Democracy demands that the religiously motivated translate their concerns into universal, rather than religion-specific, values. It requires that their proposals be subject to argument, and amenable to reason. I may be opposed to abortion for religious reasons, but if I seek to pass a law banning the practice, I cannot simply point to the teachings of my church or evoke God’s will. I have to explain why abortion violates some principle that is accessible to people of all faiths, including those with no faith at all.

Anything less is neither liberal nor democratic. Read the rest of this entry »

Things they’d have difficulty believing in Salt Lake City

9 12 2007

Given that I’ve had to reincarnate FPO in WordPress anyway, I’ve decided to revamp the Wonderful World of Magical Thinking series ever so slightly with a new title, “Things they’d have difficulty believing in Salt Lake City,” taken from Douglas Adams’ Dirk Gently’s Holistic Detective Agency. Entries will still be categorised under the label “Magical Thinking,” and will still bring you the latest news, both depressing and amusing, in fundamentalism, irrationalism and dogmatism. Without further ado . . .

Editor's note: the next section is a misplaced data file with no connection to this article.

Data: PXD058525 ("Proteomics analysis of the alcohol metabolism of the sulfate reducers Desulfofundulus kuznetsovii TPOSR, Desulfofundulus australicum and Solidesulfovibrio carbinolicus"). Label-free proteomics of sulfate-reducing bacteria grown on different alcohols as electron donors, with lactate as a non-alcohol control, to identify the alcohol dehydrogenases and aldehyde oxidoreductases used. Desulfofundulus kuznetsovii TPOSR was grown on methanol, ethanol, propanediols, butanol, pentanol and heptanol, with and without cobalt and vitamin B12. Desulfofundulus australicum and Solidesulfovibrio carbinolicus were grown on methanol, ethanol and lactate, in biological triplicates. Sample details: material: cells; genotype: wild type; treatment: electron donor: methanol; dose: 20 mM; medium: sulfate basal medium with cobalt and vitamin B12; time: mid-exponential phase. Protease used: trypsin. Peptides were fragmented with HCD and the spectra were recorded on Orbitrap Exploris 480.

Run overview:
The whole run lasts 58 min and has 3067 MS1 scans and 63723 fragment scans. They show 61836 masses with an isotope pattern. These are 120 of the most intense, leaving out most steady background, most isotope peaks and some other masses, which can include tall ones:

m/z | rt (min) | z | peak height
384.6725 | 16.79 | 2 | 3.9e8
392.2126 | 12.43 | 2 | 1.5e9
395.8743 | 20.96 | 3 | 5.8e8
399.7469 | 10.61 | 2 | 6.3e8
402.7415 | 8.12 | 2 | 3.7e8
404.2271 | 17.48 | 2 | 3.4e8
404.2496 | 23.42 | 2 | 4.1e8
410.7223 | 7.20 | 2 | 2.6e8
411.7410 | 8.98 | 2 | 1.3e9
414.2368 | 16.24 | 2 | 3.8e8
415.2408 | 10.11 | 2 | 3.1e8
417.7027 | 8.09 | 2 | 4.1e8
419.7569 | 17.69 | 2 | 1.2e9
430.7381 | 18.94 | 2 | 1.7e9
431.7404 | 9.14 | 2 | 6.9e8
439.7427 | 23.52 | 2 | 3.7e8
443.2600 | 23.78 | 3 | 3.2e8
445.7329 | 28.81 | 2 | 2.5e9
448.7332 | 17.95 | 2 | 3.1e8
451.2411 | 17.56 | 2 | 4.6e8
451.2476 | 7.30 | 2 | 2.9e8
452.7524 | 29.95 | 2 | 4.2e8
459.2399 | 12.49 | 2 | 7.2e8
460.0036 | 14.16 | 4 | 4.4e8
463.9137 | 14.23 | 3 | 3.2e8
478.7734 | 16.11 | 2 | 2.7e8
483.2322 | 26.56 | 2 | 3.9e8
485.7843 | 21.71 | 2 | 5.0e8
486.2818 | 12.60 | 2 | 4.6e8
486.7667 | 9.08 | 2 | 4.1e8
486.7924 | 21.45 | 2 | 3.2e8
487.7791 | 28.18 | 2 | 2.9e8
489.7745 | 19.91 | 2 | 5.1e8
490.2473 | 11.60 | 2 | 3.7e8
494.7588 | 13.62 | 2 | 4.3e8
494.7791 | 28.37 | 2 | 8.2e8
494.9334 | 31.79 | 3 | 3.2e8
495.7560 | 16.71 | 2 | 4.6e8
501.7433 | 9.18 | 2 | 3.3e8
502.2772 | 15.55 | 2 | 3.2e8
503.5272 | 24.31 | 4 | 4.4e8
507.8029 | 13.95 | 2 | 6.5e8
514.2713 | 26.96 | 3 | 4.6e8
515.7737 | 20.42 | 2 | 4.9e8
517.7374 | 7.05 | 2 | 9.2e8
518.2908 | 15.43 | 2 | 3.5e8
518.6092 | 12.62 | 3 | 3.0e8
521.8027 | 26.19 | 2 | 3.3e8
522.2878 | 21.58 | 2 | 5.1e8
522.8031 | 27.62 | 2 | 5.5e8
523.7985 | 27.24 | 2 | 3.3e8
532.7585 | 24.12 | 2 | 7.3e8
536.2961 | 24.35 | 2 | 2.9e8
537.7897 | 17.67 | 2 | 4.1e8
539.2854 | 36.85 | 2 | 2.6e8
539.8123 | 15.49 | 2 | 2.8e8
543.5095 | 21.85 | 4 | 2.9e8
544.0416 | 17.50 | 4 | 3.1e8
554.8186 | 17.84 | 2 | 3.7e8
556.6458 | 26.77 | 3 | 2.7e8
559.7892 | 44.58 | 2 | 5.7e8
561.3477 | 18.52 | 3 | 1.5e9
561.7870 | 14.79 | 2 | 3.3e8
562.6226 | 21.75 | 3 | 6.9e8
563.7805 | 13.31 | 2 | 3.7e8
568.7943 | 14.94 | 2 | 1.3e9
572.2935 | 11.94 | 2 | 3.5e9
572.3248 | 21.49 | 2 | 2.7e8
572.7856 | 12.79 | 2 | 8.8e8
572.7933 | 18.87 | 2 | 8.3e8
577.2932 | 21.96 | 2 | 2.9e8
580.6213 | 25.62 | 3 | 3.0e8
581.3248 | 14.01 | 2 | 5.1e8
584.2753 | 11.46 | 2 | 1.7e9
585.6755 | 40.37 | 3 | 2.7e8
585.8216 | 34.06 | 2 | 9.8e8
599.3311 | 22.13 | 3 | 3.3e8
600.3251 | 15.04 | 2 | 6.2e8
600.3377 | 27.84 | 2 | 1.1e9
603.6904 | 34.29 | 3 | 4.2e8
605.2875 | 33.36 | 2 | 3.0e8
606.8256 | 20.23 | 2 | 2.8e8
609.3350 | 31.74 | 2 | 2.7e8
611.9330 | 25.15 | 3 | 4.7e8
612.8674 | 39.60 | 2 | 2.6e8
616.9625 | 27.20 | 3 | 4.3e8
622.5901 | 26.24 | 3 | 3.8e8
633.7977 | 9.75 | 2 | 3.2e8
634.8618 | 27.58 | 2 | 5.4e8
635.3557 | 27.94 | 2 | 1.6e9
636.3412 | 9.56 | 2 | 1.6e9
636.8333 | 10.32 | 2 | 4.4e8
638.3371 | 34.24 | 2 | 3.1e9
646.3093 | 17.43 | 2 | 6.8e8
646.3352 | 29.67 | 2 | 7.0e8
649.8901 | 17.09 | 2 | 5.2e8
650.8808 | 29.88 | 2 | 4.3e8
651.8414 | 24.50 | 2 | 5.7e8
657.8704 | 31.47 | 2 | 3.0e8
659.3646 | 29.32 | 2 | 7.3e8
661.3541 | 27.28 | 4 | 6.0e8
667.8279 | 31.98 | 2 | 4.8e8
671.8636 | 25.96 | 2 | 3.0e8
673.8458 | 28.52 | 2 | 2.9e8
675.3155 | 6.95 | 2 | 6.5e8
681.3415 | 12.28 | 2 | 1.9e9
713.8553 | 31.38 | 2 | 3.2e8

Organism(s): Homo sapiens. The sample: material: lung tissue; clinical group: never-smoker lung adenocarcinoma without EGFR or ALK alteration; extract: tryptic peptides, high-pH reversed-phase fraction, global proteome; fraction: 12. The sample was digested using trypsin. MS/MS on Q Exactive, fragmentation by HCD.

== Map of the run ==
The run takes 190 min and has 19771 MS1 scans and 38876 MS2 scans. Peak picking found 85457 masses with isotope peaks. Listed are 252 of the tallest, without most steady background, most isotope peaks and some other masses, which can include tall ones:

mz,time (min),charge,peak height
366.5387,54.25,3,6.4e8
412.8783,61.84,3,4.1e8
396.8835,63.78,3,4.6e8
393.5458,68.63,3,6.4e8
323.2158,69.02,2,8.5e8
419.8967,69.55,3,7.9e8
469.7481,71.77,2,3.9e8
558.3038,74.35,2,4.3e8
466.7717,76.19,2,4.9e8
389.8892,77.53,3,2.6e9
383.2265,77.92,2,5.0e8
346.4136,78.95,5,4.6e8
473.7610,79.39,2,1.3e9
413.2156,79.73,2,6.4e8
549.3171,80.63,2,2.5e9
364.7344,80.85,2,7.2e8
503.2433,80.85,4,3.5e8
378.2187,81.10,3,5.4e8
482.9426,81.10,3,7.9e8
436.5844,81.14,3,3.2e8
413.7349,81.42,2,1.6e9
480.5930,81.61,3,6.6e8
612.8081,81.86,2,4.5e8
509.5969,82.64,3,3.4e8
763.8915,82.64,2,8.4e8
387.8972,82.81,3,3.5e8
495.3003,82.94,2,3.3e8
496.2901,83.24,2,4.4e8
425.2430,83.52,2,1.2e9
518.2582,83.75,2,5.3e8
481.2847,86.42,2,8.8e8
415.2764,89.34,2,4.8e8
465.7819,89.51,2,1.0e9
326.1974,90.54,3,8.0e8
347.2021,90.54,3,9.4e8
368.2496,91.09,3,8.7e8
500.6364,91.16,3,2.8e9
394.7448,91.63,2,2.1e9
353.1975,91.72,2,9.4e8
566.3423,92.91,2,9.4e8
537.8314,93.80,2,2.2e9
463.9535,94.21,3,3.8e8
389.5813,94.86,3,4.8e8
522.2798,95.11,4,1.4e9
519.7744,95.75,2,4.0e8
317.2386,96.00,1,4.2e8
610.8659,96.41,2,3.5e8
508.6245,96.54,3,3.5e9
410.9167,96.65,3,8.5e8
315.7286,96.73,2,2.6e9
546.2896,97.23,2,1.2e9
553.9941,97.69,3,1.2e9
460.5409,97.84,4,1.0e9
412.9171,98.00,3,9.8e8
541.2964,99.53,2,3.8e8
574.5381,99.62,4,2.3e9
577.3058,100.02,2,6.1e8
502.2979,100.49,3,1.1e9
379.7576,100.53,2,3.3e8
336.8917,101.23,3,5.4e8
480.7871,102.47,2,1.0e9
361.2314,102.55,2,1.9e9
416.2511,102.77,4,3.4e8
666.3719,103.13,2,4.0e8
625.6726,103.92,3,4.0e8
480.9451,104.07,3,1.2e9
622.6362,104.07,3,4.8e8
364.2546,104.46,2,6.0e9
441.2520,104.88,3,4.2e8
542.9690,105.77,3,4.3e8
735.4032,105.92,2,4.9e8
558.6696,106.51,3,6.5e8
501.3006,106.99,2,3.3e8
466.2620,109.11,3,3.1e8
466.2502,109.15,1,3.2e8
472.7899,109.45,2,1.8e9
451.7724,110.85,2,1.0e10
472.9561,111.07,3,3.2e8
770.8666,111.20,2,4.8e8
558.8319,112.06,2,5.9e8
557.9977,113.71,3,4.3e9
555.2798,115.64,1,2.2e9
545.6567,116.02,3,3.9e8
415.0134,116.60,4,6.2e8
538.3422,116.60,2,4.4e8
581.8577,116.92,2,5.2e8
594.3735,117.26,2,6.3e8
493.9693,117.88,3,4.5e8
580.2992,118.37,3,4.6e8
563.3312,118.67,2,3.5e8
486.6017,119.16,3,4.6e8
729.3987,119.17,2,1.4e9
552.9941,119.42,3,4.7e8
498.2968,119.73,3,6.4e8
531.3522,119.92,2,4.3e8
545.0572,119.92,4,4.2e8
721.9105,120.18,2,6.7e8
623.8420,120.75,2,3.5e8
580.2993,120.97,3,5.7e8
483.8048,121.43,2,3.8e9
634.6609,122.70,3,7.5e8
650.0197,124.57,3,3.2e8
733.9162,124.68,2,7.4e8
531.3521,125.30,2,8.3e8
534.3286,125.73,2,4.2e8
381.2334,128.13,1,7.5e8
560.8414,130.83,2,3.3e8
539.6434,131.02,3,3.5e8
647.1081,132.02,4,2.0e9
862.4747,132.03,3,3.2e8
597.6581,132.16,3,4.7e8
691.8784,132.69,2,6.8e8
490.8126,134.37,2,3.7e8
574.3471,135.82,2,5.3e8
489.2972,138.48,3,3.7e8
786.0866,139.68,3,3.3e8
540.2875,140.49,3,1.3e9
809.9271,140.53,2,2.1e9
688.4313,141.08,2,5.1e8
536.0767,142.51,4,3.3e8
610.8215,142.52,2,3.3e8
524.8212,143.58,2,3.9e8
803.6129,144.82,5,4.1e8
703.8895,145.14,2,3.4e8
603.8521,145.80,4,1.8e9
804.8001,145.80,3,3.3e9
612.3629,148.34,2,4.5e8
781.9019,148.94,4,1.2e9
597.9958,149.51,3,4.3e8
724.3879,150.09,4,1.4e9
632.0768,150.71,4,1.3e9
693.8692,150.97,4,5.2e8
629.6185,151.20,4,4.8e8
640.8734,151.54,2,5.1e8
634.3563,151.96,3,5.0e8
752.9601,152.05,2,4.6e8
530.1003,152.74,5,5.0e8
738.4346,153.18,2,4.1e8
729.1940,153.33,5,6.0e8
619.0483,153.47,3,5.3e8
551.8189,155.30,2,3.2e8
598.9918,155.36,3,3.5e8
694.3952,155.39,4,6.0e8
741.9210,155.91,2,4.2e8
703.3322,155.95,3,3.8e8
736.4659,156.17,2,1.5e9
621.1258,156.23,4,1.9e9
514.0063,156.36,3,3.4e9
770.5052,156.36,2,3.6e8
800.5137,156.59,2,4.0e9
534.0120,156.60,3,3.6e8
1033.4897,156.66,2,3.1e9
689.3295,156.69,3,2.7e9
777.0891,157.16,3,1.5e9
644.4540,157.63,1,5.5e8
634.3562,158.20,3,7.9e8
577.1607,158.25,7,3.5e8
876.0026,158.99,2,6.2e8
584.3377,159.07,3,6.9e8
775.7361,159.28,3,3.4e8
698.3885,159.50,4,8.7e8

The week in fundie . . .

  1. Republican presidential candidate sums up his commitment to liberal democracy with a simple remark: “Freedom requires religion.” (CNN)
  2. Texas Education Authority director is forced to resign for her bias in favour of teaching science in the science classroom. (The Austin-American Statesman)
  3. Canadian secular humanist group Family of the Heart has a page of conference papers and presentations on Fundamentalism that is worth exploring.
  4. North Dakota middle school teacher shows her class the GodTube “Letter from Hell” in order to–get this–show the effects of drunken driving.”(Via Pharyngula)
  5. Only the fundamentalist brain could have dreamed up this equation: Prohibiting discrimination on the basis of sexual orientation or gender identity = “homosexual indoctrination.”